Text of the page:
Study raises questions about fluoride and children’s IQ
By Ben Guarino
Two Canadian newspapers, the Ottawa Post and the National Post, as well as The Press Democrat in Santa Rosa CA, reprinted this article. Of interest is the fact that people in the U.S. need a subscription to read Washington Post articles. And, while the National Post credited the author of the article, the Ottawa Citizen did not. For those who want to read the full article click on either of the Canadian papers above.
A study of young children in Canada suggests those whose mothers drank fluoridated tap water while pregnant had slightly lower IQ scores than children whose mothers lived in non-fluoridated cities. But don’t dash for the nearest bottled water yet. Health experts at the American Academy of Pediatrics and the American Dental Association cautioned that public policy and drinking water consumption should not change on the basis of this study.
“I still stand by the weight of the best available evidence, from 70 years of study, that community water fluoridation is safe and effective,” said Brittany Seymour, a dentist and spokeswoman for the American Dental Association. “If we’re able to replicate findings and continue to see outcomes, that would compel us to revisit our recommendation. We’re just not there yet.”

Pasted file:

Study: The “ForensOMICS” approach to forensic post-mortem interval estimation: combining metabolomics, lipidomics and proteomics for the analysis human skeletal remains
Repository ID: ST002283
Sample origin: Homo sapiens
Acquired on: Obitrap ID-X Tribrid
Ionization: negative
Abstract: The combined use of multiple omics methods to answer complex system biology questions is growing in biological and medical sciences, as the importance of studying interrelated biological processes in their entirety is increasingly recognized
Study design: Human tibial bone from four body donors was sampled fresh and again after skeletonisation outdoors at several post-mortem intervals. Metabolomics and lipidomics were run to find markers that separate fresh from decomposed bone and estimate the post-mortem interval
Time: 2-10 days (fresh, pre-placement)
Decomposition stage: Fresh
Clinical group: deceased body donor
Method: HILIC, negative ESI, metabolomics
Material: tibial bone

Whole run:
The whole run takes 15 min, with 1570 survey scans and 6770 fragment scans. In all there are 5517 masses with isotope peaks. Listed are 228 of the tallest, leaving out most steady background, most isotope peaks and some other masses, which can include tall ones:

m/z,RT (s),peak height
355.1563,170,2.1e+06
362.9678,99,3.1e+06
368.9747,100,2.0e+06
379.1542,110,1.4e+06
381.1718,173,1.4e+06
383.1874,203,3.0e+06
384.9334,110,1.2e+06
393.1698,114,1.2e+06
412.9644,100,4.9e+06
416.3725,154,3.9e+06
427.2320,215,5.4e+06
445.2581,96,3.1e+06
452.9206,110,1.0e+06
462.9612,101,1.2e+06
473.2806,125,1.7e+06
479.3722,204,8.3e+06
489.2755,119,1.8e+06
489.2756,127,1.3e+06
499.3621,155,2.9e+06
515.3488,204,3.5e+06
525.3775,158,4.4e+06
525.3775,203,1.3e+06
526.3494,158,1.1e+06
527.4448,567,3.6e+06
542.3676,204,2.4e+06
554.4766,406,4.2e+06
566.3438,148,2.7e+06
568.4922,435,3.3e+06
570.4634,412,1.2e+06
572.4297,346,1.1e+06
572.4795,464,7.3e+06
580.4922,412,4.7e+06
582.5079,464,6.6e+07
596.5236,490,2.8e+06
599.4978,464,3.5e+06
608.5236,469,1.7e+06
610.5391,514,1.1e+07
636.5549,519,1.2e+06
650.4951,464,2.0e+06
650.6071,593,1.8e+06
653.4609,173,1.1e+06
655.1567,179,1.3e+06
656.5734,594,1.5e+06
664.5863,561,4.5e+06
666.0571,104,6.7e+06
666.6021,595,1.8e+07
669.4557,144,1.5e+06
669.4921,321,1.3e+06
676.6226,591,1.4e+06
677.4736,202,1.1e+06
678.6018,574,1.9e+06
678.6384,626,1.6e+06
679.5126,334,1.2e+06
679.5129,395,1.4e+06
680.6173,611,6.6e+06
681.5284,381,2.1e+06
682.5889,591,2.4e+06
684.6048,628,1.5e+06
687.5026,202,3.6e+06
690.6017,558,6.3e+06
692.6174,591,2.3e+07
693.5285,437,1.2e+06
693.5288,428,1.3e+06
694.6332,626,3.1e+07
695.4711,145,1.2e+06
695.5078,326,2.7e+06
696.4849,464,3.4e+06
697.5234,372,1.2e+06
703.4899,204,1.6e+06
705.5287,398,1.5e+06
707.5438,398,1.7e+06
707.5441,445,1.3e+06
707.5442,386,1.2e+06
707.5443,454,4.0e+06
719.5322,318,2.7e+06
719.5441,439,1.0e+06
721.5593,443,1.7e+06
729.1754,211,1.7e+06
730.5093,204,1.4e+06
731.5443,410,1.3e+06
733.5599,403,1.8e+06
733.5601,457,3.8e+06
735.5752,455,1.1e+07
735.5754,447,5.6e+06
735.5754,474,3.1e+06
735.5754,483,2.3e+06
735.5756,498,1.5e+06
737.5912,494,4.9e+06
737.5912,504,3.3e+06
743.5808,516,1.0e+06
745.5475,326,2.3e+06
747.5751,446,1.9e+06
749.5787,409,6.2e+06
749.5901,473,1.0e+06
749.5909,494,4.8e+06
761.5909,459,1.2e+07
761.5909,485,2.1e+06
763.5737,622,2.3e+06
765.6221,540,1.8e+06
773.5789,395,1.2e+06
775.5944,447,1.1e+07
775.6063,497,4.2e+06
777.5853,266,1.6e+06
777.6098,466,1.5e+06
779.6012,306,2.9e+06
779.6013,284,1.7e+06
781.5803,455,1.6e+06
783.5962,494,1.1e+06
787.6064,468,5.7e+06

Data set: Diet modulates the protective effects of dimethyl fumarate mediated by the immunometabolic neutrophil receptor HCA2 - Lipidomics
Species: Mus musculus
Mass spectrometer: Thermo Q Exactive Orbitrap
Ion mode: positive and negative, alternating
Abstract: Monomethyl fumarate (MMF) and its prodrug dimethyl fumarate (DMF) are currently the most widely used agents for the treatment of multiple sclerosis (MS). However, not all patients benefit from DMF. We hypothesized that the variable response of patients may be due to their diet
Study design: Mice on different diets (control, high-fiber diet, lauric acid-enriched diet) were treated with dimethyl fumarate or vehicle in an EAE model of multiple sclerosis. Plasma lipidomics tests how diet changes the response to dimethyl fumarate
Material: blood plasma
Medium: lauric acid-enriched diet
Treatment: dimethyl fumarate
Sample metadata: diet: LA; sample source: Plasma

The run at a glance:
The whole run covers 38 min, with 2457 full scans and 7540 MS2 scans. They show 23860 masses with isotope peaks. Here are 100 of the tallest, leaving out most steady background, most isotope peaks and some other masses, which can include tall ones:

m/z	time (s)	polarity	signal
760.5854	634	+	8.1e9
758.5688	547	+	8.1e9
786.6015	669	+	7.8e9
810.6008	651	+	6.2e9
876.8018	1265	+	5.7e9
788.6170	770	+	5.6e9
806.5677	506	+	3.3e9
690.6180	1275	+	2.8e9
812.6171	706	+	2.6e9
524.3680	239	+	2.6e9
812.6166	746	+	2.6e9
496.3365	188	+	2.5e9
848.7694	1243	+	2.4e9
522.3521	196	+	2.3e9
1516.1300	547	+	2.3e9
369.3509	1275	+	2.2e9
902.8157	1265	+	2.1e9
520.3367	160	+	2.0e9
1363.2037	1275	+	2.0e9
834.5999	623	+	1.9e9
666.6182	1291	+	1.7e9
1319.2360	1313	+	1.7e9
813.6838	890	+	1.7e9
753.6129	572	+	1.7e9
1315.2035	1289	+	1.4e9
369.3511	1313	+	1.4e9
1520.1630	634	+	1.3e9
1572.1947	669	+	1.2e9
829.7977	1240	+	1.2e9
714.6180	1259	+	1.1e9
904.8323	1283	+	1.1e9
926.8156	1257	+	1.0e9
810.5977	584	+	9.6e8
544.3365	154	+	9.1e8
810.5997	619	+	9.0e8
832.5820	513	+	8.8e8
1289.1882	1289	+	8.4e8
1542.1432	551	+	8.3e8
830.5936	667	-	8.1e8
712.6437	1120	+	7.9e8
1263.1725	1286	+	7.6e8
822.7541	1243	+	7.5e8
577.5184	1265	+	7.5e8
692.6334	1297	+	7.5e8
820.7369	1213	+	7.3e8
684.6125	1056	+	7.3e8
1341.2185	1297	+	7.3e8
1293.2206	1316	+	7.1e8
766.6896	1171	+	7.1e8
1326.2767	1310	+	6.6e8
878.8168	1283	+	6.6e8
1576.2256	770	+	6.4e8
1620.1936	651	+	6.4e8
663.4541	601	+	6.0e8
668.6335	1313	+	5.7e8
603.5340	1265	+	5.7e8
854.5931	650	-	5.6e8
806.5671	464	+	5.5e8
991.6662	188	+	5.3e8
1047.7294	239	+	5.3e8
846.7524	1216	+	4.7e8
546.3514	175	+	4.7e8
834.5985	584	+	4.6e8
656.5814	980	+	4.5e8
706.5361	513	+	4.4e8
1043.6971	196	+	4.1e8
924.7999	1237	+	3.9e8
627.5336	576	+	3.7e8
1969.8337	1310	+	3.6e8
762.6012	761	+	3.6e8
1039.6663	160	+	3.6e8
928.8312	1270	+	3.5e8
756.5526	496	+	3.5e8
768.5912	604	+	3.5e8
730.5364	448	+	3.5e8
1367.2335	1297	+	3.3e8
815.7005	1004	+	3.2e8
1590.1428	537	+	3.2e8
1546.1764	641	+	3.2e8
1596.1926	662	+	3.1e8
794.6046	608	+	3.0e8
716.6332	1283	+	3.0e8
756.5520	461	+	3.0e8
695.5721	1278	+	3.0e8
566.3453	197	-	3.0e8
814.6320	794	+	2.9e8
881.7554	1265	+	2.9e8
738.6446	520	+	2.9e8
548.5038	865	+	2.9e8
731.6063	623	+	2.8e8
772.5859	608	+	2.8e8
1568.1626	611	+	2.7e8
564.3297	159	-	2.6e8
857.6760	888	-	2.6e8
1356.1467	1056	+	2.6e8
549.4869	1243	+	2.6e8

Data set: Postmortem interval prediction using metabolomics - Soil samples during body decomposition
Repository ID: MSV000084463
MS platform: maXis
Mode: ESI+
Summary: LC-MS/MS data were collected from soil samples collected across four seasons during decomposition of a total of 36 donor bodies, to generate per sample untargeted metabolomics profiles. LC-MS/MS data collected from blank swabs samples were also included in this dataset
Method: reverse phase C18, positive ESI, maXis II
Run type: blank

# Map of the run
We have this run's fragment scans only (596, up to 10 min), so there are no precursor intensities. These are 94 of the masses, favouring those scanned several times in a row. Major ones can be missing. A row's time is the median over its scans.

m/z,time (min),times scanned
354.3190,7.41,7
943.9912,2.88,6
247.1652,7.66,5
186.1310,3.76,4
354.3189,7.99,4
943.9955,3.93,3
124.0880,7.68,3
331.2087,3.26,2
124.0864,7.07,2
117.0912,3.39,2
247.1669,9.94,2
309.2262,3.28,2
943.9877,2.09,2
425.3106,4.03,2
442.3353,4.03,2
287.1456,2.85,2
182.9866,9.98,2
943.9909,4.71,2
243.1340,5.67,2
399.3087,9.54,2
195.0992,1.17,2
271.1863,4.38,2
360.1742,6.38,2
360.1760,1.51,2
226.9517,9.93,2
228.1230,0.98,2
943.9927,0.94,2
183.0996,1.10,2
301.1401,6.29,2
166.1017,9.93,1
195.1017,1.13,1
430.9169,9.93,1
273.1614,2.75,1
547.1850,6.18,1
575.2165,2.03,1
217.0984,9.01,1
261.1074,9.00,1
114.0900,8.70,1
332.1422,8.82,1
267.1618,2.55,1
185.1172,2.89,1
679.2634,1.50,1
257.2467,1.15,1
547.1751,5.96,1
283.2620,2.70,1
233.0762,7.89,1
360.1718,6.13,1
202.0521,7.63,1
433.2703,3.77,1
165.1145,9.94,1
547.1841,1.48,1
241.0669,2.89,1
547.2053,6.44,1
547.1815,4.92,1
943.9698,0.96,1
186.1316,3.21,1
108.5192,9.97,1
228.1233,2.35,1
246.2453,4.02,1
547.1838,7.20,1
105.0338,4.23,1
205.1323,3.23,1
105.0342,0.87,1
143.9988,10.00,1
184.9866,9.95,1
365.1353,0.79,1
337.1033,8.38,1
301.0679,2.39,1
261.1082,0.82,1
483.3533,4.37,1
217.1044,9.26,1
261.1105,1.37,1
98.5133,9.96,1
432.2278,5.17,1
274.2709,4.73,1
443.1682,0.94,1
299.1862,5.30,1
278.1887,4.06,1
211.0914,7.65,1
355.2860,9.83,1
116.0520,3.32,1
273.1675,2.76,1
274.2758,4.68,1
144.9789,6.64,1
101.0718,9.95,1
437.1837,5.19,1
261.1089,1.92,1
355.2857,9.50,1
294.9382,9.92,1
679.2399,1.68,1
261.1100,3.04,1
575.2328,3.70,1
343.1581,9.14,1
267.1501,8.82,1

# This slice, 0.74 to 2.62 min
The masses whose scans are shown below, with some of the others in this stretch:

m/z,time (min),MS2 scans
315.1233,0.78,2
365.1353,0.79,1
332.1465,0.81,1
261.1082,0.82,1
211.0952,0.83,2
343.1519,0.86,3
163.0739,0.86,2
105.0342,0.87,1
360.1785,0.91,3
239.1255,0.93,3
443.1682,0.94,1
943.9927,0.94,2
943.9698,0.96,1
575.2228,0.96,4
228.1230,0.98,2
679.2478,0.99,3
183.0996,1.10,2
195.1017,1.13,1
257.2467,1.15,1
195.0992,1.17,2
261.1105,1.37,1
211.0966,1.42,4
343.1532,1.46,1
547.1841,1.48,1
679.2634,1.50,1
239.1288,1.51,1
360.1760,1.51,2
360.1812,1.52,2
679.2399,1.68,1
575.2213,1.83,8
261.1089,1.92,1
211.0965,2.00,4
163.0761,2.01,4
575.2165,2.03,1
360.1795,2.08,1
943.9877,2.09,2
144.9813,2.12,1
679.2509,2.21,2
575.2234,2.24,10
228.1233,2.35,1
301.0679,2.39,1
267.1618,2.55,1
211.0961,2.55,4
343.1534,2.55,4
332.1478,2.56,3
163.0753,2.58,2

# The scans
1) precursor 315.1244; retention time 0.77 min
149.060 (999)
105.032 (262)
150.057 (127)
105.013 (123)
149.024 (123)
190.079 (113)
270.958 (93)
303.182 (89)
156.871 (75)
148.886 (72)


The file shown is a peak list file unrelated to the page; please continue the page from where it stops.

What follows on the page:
The American Academy of Pediatrics, likewise, recommends fluoride in toothpastes and tooth varnishes for children because the mineral prevents tooth decay. In drinking water, “fluoridation has been incredibly protective,” said Aparna Bole, a pediatrician who chairs the Council on Environmental Health at the American Academy of Pediatrics. Fluoridation reduces the prevalence of cavities by about one-fourth, according to the Centers for Disease Control and Prevention. The CDC considers water fluoridation one of the 10 top health achievements of the past century, on par with vaccines and antismoking campaigns.
… Several researchers unaffiliated with the report applauded this work’s publication in the face of intense review. “I believe that, in general, the dental community will discount these findings, minimize their importance and continue to recommend the use of fluoridated water during pregnancy,” said Pamela Den Besten, a pediatric dentist who studies tooth enamel at the University of California at San Francisco. She added: “This study has been carefully conducted and analyzed.”
“This is an excellent study,” said Philippe Grandjean, a physician who studies brain development and environmental pollutants at the Harvard School of Public Health. “CDC has to come out and look at the risk-benefit ratio again, because they can’t continue relying on studies that were carried out decades ago.”
The CDC declined to comment on the study itself because it was not a participant, said Amesheia Buckner, an agency spokeswoman. “Community water fluoridation is one of the most practical, cost-effective, equitable and safe measures communities can take to prevent tooth decay,” Buckner said…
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